30 Facts About Geoffrey Hinton


Geoffrey Everest Hinton was born on 6 December 1947 and is a British-Canadian cognitive psychologist and computer scientist, most noted for his work on artificial neural networks.


Geoffrey Hinton received the 2018 Turing Award, together with Yoshua Bengio and Yann LeCun, for their work on deep learning.


Geoffrey Hinton was educated at King's College, Cambridge, graduating in 1970 with a bachelor of arts in experimental psychology.


Geoffrey Hinton continued his study at the University of Edinburgh where he was awarded a PhD in artificial intelligence in 1978 for research supervised by Christopher Longuet-Higgins.


Geoffrey Hinton was the founding director of the Gatsby Charitable Foundation Computational Neuroscience Unit at University College London and is currently a professor in the computer science department at the University of Toronto.


Geoffrey Hinton taught a free online course on Neural Networks on the education platform Coursera in 2012.


Geoffrey Hinton joined Google in March 2013 when his company, DNNresearch Inc.


Geoffrey Hinton has written or co-written more than 200 peer reviewed publications.


In 2007, Geoffrey Hinton coauthored an unsupervised learning paper titled Unsupervised learning of image transformations.


In October and November 2017 respectively, Geoffrey Hinton published two open access research papers on the theme of capsule neural networks, which according to Geoffrey Hinton, are "finally something that works well".


In May 2023, Geoffrey Hinton publicly announced his resignation from Google.


Geoffrey Hinton was elected a Fellow of the Royal Society in 1998.


Geoffrey Hinton was the first winner of the Rumelhart Prize in 2001.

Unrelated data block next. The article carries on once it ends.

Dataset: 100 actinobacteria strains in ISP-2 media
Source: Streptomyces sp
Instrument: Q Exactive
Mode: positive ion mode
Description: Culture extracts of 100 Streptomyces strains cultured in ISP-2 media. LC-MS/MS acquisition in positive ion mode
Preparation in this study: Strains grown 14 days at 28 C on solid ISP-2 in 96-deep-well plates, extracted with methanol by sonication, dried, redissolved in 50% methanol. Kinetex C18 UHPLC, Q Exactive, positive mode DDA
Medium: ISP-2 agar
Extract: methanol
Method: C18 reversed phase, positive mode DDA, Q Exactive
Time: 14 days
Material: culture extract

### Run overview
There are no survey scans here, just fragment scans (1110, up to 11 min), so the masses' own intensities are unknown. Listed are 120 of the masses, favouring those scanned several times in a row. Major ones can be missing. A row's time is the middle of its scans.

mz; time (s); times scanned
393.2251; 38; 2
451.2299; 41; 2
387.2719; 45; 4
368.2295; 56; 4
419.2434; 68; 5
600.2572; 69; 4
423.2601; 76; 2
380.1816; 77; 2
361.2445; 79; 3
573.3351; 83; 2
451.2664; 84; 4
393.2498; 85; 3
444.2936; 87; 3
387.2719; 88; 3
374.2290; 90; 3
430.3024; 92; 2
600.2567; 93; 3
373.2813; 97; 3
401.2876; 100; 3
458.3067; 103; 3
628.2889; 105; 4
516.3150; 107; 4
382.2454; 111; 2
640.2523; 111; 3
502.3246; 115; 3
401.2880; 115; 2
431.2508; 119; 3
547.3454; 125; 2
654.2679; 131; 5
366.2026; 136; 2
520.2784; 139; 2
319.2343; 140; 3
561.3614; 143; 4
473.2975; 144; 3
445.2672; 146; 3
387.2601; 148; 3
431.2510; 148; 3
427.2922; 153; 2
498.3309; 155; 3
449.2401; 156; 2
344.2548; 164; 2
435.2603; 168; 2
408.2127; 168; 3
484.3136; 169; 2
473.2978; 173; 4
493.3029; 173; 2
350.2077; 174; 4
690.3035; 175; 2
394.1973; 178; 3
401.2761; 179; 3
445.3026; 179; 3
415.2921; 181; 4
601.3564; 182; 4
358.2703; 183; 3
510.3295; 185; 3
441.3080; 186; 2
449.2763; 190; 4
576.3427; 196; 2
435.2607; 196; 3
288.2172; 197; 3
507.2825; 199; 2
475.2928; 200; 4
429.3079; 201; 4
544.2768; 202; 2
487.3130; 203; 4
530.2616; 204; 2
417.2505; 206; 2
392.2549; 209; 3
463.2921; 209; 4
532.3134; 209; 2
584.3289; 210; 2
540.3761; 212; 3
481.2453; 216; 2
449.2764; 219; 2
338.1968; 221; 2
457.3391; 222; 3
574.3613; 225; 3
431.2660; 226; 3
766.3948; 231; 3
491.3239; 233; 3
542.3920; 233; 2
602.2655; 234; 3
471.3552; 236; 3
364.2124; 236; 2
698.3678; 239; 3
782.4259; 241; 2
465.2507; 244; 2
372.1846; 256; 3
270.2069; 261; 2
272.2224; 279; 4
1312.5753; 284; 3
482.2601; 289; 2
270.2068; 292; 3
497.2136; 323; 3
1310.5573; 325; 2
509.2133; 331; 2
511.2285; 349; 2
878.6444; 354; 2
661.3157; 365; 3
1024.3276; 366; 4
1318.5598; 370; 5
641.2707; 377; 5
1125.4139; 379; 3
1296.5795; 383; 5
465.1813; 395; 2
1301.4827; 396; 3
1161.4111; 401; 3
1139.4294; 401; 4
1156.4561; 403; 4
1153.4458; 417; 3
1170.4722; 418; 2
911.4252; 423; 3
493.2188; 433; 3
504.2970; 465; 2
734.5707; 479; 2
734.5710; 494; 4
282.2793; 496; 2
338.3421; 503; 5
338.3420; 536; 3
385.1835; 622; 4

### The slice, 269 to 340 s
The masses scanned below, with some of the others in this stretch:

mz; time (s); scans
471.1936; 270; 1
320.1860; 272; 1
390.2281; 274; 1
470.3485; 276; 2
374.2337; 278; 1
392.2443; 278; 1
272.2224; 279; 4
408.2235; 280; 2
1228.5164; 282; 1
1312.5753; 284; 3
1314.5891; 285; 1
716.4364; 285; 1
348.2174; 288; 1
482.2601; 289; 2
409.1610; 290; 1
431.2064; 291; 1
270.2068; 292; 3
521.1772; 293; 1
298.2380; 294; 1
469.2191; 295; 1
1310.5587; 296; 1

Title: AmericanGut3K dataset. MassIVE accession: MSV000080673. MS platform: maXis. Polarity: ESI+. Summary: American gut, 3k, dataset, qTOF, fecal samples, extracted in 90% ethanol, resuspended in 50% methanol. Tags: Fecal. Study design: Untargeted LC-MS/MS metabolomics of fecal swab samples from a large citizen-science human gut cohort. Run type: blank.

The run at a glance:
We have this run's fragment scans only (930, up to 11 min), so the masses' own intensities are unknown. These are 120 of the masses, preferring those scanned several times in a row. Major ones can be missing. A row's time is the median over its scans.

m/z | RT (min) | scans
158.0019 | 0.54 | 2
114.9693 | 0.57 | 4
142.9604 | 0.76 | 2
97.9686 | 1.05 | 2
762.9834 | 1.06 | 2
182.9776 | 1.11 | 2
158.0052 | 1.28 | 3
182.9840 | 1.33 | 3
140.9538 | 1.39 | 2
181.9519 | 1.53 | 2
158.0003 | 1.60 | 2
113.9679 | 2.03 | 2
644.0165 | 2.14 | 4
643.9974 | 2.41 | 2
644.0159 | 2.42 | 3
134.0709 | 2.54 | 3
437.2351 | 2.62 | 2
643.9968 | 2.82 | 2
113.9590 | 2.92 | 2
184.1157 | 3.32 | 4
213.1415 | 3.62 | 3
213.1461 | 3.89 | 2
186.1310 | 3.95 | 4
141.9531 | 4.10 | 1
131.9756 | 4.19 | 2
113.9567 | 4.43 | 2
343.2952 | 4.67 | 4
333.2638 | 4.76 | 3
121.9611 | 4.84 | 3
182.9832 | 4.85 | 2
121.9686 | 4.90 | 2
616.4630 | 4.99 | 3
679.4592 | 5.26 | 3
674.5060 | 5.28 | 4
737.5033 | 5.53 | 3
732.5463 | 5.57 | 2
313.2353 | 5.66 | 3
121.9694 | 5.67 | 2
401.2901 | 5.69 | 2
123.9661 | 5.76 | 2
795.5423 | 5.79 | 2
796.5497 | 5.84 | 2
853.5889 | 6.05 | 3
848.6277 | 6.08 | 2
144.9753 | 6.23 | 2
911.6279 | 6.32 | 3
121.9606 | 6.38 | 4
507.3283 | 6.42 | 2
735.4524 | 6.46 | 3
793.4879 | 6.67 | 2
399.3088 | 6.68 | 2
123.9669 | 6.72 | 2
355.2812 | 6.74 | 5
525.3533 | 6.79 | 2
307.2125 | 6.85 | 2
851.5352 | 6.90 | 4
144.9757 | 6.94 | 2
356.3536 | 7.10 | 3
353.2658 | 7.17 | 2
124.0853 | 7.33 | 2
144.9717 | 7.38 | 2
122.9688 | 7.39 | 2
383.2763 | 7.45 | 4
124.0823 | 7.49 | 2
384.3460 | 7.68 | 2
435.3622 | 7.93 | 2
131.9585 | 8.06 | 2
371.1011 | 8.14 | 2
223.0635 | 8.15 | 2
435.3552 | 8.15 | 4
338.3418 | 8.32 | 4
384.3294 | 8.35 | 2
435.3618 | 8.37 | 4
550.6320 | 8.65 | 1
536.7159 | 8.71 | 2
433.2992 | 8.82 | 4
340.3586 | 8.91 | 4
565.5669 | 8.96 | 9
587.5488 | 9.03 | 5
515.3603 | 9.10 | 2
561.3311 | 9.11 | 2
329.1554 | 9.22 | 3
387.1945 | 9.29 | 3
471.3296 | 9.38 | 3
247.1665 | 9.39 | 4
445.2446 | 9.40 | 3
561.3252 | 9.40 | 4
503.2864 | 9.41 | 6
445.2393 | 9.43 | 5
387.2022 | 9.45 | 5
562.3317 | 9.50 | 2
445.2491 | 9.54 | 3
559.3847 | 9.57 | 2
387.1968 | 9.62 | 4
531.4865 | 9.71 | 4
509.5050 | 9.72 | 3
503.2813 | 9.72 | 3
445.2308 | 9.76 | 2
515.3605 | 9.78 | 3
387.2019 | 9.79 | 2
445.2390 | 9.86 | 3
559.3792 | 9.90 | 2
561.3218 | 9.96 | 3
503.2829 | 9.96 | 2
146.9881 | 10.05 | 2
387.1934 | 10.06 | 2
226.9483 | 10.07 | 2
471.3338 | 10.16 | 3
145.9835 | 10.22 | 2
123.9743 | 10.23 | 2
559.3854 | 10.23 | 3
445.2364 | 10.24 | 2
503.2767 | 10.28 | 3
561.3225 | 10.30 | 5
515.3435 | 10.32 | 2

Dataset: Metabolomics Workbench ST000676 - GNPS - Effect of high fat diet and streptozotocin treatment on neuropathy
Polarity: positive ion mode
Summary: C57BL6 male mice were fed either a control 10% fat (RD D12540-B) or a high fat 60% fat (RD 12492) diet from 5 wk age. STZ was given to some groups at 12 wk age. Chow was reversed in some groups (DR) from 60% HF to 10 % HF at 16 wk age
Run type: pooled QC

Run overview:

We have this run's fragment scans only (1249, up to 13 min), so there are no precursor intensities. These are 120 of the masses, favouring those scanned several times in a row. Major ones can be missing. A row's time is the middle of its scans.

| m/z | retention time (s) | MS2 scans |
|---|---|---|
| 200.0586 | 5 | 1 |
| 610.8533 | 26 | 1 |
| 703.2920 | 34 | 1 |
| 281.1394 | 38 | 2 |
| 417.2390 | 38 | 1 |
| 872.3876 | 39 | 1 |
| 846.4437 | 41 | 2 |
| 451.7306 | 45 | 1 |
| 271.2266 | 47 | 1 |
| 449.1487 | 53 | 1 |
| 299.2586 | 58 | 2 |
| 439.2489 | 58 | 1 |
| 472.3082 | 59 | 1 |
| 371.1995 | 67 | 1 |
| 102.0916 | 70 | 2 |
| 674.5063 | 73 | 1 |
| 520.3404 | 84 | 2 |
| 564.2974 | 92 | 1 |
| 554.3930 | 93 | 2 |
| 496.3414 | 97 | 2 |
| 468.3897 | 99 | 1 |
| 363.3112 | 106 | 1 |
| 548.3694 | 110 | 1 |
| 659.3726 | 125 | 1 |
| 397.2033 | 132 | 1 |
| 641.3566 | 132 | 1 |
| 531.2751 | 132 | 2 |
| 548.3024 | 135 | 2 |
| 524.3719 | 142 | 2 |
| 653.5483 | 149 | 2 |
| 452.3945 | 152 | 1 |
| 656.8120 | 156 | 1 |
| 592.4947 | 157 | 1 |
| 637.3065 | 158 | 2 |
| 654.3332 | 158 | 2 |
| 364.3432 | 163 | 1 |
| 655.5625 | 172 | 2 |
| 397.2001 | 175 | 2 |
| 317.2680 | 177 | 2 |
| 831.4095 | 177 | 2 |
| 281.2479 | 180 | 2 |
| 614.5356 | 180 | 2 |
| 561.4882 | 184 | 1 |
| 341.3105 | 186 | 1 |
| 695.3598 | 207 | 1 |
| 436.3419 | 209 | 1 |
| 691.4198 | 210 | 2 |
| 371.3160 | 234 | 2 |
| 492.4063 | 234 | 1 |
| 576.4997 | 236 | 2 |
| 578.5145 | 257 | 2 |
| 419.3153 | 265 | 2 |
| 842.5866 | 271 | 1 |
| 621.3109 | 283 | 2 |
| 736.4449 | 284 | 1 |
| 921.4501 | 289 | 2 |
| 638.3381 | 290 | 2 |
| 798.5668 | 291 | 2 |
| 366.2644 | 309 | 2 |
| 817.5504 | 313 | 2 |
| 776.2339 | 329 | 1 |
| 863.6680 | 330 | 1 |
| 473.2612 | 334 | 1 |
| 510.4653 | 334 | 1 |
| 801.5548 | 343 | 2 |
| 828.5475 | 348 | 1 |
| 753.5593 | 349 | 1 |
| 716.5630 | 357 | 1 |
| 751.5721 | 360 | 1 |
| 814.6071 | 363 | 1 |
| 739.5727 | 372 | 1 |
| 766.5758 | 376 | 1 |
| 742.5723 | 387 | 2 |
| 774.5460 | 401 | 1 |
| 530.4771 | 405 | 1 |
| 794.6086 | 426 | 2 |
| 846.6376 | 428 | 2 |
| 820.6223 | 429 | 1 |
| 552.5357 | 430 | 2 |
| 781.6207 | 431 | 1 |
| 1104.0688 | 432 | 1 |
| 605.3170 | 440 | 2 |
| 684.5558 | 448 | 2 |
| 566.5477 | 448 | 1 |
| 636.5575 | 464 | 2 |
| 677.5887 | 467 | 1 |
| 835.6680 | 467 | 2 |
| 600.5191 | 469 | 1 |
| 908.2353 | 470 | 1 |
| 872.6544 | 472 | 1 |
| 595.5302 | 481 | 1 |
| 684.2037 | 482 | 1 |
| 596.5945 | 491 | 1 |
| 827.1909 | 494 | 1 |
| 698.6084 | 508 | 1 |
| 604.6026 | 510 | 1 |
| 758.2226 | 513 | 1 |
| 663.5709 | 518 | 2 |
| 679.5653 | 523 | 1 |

Geoffrey E Hinton is internationally distinguished for his work on artificial neural nets, especially how they can be designed to learn without the aid of a human teacher.


Geoffrey Hinton has compared effects of brain damage with effects of losses in such a net, and found striking similarities with human impairment, such as for recognition of names and losses of categorisation.


Geoffrey Hinton's work includes studies of mental imagery, and inventing puzzles for testing originality and creative intelligence.


Geoffrey Hinton brings these skills together with striking effect to produce important work of great interest.


In 2001, Geoffrey Hinton was awarded an honorary doctorate from the University of Edinburgh.


Geoffrey Hinton was the 2005 recipient of the IJCAI Award for Research Excellence lifetime-achievement award.


Geoffrey Hinton has been awarded the 2011 Herzberg Canada Gold Medal for Science and Engineering.


In 2013, Geoffrey Hinton was awarded an honorary doctorate from the Universite de Sherbrooke.


Geoffrey Hinton has won the BBVA Foundation Frontiers of Knowledge Award in the Information and Communication Technologies category "for his pioneering and highly influential work" to endow machines with the ability to learn.


Together with Yann LeCun, and Yoshua Bengio, Geoffrey Hinton won the 2018 Turing Award for conceptual and engineering breakthroughs that have made deep neural networks a critical component of computing.


On early May 2023, Geoffrey Hinton revealed in an interview with BBC that AI might soon surpass the information capacity of the human brain.


Geoffrey Hinton described some of the risks posed by these chatbots as "quite scary".


Geoffrey Hinton explained that chatbots have the ability to learn independently and share knowledge.


In particular, Geoffrey Hinton says "we have to think hard about how to control" AI systems capable of self-improvement.


Geoffrey Hinton moved from the US to Canada in part due to disillusionment with Ronald Reagan-era politics and disapproval of military funding of artificial intelligence.


Geoffrey Hinton is the great-great-grandson of the mathematician and educator Mary Everest Boole and her husband, the logician George Boole, whose work eventually became one of the foundations of modern computer science.


Geoffrey Hinton is the nephew of the economist Colin Clark.